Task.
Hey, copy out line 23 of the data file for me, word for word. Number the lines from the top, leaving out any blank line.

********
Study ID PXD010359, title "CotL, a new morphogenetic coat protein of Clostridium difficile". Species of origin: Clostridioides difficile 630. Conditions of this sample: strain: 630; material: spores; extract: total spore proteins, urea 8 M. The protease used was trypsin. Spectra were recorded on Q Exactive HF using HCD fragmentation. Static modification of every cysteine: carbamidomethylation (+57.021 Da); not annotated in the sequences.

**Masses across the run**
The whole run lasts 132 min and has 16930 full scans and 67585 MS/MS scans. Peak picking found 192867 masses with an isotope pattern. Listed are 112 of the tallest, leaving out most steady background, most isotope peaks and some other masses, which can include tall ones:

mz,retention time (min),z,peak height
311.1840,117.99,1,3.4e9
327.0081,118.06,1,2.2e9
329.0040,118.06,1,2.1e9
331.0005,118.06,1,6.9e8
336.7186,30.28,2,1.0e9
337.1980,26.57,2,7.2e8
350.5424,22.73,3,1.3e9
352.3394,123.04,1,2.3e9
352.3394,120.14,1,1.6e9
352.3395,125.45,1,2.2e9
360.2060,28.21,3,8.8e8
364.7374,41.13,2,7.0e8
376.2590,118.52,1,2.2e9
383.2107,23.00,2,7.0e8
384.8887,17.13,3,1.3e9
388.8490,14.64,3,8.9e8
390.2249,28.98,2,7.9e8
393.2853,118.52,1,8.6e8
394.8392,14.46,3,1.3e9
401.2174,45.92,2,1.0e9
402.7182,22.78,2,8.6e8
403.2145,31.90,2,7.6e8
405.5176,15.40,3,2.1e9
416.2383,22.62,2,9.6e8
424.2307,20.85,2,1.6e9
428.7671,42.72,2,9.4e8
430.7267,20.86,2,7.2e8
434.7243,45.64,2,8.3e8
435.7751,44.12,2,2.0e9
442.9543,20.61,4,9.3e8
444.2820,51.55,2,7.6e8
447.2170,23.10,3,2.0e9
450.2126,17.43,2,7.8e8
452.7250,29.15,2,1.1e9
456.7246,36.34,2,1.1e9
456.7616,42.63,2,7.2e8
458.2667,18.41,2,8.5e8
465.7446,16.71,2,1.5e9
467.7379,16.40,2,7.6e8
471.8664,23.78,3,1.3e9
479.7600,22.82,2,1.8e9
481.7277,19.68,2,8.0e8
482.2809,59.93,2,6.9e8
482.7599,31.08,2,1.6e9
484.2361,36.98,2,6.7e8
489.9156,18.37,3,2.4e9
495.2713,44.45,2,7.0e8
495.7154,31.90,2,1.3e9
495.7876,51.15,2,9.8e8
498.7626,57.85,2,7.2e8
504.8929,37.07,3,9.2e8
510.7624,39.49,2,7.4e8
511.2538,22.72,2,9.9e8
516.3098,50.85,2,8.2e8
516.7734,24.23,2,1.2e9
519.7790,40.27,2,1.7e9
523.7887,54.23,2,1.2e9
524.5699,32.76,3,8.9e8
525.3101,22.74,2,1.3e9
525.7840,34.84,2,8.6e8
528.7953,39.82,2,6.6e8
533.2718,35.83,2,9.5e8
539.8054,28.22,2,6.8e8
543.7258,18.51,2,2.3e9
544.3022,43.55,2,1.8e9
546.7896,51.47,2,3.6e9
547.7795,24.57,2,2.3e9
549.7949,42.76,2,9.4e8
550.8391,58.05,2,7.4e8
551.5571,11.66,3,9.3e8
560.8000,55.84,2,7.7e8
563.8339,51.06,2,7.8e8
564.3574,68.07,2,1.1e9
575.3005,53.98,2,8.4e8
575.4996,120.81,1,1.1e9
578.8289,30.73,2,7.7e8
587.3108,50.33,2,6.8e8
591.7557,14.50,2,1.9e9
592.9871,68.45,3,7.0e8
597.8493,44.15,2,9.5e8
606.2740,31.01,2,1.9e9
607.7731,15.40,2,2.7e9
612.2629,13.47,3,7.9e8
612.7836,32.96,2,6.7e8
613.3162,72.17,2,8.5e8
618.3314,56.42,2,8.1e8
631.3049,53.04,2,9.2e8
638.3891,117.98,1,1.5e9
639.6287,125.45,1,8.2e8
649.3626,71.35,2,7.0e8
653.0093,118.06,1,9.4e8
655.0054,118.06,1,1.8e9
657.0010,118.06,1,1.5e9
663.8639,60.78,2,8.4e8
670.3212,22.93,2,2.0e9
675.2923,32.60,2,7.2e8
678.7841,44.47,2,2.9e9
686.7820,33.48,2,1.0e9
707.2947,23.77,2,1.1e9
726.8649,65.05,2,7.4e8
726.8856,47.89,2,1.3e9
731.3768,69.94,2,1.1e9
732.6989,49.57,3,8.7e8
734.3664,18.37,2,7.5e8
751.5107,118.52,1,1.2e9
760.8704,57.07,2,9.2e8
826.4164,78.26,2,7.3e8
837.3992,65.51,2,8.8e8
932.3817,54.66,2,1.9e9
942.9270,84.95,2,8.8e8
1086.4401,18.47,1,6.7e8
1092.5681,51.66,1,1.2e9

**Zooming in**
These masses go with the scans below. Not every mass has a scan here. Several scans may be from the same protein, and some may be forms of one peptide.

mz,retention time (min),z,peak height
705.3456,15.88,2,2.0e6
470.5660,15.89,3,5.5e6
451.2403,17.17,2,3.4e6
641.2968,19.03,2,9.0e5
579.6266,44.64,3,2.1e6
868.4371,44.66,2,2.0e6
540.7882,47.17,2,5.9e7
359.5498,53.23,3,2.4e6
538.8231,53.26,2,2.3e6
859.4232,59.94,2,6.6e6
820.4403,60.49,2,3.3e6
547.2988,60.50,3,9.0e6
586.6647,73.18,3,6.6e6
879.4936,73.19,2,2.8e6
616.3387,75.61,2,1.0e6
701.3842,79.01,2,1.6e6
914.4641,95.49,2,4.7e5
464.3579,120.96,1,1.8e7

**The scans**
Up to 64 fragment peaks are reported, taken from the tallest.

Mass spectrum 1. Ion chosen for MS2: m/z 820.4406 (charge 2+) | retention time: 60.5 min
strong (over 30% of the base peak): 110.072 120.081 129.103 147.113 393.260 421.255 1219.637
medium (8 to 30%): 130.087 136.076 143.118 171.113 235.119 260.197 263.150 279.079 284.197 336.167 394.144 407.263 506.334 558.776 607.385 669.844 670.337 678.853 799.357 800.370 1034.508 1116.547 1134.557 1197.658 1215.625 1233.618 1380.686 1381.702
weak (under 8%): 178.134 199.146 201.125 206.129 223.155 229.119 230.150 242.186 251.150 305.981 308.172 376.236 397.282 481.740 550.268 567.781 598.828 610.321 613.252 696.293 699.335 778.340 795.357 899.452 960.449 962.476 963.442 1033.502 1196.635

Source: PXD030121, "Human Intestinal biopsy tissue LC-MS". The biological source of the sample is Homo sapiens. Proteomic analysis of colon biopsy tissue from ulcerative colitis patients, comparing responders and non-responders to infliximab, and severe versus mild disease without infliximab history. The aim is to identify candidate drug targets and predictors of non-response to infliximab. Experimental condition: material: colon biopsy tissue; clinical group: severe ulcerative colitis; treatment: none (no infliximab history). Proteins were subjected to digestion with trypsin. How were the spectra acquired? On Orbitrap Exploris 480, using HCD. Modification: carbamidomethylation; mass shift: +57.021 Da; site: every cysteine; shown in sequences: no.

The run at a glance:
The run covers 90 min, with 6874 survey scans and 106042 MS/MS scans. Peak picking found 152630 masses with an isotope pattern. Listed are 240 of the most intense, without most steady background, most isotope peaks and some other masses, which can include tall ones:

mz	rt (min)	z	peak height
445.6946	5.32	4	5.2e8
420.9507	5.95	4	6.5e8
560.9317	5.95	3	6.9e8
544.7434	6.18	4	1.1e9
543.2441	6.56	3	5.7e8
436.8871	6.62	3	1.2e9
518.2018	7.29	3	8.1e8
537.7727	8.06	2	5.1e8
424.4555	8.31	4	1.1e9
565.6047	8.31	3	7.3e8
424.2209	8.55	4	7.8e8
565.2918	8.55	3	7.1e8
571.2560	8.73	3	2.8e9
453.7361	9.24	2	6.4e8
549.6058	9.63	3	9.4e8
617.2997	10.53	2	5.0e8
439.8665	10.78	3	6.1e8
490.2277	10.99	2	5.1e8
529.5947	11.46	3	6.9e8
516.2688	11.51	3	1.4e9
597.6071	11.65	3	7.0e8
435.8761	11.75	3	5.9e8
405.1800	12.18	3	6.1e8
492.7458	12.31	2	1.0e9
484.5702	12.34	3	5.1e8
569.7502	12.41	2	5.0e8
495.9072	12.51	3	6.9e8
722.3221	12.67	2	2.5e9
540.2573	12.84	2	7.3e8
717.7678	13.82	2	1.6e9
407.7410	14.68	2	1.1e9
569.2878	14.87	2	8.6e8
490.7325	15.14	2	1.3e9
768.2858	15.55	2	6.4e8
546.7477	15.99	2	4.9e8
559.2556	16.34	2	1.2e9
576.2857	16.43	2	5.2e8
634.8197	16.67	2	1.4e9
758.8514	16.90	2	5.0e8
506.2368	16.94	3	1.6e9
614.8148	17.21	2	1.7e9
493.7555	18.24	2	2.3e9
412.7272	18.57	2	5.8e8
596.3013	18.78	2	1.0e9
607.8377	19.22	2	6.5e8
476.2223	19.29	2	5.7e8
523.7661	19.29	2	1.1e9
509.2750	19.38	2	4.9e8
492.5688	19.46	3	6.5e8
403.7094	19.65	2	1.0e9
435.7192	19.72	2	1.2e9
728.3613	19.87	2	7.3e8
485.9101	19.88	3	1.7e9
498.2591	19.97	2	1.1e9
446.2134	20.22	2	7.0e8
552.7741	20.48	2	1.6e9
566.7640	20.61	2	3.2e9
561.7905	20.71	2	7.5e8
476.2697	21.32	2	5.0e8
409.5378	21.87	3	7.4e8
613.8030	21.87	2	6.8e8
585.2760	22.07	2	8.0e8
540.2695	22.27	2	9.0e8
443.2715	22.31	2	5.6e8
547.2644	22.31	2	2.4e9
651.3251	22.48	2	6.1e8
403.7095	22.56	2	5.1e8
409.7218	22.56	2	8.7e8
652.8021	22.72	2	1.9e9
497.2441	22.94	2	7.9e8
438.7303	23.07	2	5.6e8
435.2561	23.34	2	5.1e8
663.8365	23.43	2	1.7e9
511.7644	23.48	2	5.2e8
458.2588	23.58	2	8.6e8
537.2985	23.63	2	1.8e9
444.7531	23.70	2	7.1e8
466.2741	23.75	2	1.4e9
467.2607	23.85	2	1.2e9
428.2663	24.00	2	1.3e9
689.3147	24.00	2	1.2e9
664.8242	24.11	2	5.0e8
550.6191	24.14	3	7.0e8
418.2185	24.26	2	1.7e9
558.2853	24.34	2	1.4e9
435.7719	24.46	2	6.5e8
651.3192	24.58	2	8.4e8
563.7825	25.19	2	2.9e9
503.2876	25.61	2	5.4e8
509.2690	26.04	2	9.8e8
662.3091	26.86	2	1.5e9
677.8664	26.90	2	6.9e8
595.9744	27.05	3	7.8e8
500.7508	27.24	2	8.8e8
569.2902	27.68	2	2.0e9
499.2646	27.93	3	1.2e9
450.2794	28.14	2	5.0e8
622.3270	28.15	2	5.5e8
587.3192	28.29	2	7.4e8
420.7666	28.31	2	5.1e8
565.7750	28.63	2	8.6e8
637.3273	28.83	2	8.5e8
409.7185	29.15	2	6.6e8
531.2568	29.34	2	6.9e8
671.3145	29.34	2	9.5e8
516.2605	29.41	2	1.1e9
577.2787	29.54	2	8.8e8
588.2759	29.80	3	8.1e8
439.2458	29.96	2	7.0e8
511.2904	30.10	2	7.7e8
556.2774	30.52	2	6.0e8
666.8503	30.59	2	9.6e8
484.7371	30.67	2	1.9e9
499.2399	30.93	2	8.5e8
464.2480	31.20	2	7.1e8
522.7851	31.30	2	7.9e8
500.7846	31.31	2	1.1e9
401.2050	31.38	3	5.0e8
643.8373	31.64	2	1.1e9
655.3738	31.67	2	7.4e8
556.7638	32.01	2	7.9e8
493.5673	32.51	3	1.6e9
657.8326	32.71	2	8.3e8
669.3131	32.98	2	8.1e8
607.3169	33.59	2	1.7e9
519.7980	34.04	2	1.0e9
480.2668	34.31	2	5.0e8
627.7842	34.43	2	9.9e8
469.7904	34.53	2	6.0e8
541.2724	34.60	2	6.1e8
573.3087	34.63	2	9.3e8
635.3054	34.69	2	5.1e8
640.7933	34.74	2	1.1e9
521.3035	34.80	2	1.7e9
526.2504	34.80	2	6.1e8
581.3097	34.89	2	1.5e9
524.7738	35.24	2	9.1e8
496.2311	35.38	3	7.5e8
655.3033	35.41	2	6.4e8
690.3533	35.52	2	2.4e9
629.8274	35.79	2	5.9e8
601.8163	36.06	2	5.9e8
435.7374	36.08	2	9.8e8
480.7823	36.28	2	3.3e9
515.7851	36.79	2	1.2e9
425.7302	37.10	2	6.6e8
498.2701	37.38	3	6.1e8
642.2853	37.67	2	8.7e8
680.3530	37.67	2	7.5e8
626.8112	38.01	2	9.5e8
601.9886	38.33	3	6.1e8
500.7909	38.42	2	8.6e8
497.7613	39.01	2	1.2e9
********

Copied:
394.8392,14.46,3,1.3e9